“Small” often comes to mind in relation to microscopes, but a new device in the College of Science & Engineering is paving the way for big results. A new scanning electron microscope presents students conducting research with the ability to view objects up to a billionth of a meter.
Jeff Coffer, professor of chemistry, saw the need and opportunity to enhance technologies for student research at the inter-disciplinary level. In the chemistry department, Coffer and his research group work almost exclusively at the nano-level; therefore an improved microscope significantly improves data collection abilities.
“Biologists, physicists and geologists also will use this device depending on what they are trying to analyze. It was enthusiastically endorsed and supported by multiple people who could use this resource across departments,” Coffer said.
This device impacts students at the College level, and complements previous work in imaging thin samples at low resolution with an existing scanning electron microscope, obtained in 1992. This new scanning electron microscope has a resolution of two nanometers – nearly three orders of magnitude in size smaller than previously available.
The new microscope allows direct visualization of very small objects from a millimeter down to a few nanometers, and the ability to examine the shape and elemental composition of a structure, which may be useful for geologists. Similarly, physicists may use the device to examine how light interacts with a metal particle, which requires knowledge of its shape.
“Science moves at a fast pace, and it is more efficient to look at the data quickly from one experiment, then move on to the next,” Coffer said. “These things are synergistic, and we see new opportunities for the students to add even greater detail to their research.”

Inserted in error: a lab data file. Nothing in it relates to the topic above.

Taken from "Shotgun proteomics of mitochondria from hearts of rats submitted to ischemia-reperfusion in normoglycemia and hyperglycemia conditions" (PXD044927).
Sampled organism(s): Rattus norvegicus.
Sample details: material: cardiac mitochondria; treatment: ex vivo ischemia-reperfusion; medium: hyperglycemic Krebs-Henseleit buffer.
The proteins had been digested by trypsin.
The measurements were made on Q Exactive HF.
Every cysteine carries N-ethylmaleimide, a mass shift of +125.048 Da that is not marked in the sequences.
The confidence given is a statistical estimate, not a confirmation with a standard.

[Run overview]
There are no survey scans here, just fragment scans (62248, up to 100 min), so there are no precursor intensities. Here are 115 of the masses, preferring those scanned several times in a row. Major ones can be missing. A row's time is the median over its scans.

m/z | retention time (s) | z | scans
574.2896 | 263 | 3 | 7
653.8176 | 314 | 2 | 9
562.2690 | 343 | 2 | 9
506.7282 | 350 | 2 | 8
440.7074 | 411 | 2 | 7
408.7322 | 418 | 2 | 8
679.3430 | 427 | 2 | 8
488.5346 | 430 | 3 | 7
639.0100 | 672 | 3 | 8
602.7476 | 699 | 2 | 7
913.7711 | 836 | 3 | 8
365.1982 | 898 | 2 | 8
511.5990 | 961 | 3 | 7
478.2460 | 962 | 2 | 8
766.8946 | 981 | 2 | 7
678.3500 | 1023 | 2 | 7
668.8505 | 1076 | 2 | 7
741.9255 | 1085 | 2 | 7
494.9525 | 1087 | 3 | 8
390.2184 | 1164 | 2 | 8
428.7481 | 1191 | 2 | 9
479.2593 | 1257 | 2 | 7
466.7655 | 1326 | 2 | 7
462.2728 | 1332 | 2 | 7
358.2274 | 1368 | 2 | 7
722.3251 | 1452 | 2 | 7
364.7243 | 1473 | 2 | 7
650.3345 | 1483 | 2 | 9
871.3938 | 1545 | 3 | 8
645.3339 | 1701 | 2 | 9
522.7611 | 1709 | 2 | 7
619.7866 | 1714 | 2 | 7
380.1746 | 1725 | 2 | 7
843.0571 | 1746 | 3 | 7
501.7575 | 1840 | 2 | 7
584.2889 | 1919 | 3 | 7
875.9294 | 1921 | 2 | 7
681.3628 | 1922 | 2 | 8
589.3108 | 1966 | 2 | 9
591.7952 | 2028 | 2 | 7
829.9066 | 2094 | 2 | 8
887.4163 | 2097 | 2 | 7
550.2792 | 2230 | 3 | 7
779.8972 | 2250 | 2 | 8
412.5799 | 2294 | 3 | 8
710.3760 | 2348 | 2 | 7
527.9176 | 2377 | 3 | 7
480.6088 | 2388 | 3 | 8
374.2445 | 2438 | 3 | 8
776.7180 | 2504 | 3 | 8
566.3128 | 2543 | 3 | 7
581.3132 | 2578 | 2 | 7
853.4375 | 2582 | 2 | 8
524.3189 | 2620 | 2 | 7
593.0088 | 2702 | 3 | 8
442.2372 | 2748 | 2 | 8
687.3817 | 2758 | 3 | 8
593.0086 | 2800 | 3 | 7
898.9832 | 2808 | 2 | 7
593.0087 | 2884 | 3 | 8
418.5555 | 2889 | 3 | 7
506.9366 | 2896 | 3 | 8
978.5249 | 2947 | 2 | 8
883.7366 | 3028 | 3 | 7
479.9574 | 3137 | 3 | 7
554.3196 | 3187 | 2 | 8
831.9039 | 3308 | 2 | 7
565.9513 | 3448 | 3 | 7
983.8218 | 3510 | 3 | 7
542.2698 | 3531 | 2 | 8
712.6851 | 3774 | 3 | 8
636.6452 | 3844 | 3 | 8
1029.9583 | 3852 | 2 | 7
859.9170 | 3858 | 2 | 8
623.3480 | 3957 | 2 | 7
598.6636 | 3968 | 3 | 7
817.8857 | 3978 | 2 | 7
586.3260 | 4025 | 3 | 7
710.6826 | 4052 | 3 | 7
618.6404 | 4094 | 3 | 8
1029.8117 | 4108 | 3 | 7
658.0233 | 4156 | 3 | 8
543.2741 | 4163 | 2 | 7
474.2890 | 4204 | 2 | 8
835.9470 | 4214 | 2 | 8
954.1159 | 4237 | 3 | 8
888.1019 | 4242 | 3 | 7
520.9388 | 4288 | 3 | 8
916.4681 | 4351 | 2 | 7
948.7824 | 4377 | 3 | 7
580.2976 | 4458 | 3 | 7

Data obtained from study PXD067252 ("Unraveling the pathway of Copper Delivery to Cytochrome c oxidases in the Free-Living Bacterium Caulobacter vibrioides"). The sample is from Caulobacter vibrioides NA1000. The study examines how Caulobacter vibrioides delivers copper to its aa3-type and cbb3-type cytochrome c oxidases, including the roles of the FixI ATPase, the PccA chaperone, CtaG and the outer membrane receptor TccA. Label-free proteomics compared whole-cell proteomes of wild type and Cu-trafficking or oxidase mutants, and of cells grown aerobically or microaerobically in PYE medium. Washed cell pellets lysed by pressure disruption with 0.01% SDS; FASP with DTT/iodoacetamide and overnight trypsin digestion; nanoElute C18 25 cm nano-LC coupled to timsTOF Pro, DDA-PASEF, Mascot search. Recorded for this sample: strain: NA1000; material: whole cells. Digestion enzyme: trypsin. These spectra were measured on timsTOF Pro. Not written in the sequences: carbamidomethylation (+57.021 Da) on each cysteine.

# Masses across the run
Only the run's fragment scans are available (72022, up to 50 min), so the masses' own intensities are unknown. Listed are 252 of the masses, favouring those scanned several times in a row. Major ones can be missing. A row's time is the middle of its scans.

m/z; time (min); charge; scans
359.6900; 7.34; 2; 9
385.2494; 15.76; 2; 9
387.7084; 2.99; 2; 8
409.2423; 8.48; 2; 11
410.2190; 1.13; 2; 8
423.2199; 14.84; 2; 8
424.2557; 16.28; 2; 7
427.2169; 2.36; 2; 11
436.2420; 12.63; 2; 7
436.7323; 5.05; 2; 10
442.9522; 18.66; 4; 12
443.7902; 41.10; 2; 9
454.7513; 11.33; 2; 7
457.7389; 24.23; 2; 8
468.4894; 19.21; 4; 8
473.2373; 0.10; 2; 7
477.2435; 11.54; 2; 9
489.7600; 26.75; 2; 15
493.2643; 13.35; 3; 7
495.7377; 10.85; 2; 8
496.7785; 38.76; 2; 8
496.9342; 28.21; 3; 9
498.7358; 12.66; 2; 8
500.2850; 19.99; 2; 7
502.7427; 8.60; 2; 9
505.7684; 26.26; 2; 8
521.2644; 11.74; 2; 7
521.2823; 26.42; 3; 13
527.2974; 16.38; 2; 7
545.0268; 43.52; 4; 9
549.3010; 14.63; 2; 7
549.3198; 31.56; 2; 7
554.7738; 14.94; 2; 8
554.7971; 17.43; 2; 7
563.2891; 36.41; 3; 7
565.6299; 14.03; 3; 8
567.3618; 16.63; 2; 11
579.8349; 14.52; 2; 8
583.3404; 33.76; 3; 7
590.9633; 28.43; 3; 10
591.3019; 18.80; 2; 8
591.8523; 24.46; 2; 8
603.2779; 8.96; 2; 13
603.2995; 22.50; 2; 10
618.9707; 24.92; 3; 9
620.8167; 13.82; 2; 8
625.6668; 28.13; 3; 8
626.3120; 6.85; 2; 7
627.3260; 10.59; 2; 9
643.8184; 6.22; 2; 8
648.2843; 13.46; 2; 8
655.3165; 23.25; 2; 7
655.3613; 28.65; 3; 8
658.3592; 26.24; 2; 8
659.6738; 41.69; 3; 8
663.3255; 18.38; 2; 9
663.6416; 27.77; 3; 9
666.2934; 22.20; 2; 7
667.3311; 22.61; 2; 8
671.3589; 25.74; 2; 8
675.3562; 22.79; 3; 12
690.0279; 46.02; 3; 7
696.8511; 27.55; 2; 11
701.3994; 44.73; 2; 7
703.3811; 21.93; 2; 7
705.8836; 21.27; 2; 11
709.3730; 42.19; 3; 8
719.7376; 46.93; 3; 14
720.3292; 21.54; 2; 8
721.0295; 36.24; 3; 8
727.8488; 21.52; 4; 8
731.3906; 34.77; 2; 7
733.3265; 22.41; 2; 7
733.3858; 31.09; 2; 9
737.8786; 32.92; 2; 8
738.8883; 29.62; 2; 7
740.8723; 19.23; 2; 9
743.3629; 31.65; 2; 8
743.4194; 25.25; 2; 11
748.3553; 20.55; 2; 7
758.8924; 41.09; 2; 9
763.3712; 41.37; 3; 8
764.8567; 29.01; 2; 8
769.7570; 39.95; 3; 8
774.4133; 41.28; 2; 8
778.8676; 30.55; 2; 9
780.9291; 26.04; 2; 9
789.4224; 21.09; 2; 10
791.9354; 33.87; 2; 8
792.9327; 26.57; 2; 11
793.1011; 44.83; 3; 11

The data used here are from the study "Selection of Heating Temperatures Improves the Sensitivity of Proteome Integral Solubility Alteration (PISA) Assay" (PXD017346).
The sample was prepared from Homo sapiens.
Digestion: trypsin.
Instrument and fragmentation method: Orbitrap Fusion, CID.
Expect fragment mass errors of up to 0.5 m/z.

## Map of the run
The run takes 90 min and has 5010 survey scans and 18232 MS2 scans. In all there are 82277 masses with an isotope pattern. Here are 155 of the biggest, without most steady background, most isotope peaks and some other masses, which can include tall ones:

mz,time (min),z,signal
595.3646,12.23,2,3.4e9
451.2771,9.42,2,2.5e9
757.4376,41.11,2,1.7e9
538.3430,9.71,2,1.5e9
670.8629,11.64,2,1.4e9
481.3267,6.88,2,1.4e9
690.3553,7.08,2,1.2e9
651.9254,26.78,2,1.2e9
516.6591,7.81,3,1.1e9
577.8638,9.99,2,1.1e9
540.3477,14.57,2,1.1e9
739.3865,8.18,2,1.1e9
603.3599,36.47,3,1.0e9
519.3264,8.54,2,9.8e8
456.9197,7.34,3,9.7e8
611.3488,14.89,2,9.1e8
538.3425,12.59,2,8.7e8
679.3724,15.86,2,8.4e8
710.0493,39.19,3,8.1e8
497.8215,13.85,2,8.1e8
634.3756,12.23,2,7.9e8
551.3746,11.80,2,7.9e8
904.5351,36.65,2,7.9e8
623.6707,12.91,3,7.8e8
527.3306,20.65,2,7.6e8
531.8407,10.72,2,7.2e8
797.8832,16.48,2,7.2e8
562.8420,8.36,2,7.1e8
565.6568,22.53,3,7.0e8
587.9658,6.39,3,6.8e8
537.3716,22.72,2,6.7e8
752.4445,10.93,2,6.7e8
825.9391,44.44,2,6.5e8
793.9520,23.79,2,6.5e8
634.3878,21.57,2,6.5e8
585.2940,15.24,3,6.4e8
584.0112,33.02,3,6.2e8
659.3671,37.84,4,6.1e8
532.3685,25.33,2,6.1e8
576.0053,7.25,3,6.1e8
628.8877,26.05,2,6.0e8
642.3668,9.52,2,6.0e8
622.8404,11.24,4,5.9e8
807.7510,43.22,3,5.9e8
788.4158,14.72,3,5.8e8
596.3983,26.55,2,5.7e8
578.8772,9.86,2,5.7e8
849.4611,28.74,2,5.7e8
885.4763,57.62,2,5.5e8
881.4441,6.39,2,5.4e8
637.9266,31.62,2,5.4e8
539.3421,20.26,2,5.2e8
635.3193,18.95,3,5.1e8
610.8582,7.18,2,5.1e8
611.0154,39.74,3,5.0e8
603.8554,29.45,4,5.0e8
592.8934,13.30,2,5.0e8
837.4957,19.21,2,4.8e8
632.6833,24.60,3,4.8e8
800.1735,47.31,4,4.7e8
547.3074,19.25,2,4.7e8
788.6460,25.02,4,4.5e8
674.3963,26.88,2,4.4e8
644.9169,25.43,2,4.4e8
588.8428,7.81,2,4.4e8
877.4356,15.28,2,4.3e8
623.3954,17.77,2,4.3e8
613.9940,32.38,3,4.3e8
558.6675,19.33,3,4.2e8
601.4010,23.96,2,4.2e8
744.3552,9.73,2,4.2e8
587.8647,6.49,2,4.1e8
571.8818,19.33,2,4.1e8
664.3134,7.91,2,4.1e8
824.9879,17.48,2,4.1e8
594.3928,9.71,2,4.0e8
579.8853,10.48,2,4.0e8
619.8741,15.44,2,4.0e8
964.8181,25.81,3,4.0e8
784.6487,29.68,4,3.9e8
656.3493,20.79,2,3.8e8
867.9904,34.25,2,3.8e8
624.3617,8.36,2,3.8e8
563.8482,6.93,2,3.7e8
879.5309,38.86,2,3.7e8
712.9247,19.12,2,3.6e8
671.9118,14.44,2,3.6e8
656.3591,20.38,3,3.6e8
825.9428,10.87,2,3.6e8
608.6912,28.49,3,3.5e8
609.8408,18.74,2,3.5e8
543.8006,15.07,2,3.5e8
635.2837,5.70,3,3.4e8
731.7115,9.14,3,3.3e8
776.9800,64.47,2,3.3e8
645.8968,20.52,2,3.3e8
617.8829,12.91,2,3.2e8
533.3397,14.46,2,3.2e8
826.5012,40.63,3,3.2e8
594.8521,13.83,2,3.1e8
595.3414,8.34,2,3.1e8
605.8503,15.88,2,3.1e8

A hands-on approach in research labs will continue thanks to training provided to students by an applications engineer from the Japanese manufacturer, JEOL Ltd. Coffer said students measure their own samples in the lab using the microscope. “This is a unique part of how we operate. Most universities employ a dedicated technician for such an instrument, and students don’t gain hands-on experience. It is unusual at TCU, but we are here for them to learn.”
Coffer’s students examine nanoscale semiconductors in particles that have nano- pores useful for drug delivery. Previously, the research group could not image pores, and had to use indirect and time-consuming techniques to determine the needed data. “This device has been a real ‘game changer’ allowing for more specific results.”
Jhansi Kalluri, chemistry graduate student and member of Coffer’s research group, focuses specifically on deriving porous silicon-based drug delivery carrier systems from plants such as bamboo and horsetail. Her goal is to develop an eco-friendly drug delivery carrier matrix where the drug delivery carrier derives from the stem and the drug gleans from the leaf of a single plant source. Kalluri said the field emission scanning electron microscope’s high resolution of three nanometers permits her to observe nanopores and fine details of the surface texture, which help her to understand her system.
Another research project involving the microscope examines the synthesis and manipulation of metal oxides at the nanoscale level. Mirza Hasan, chemistry graduate student, utilizes 8 percent Yttria Stablilized Zirconia in research, which can be used to produce energy in fuel cells – such as in the engine of a car using gasoline to produce energy and run a car. The fuel cells he works with use hydrogen and oxygen gas to create a similar effect, thus potentially liberating the necessity for gasoline.
Coffer believes stronger detail in research, provided through measurements from the new microscope, will allow higher student participation in a greater number of prestigious publications and conferences.
“This builds on itself – higher level data results in papers could mean greater opportunities to fund future research,” Coffer said.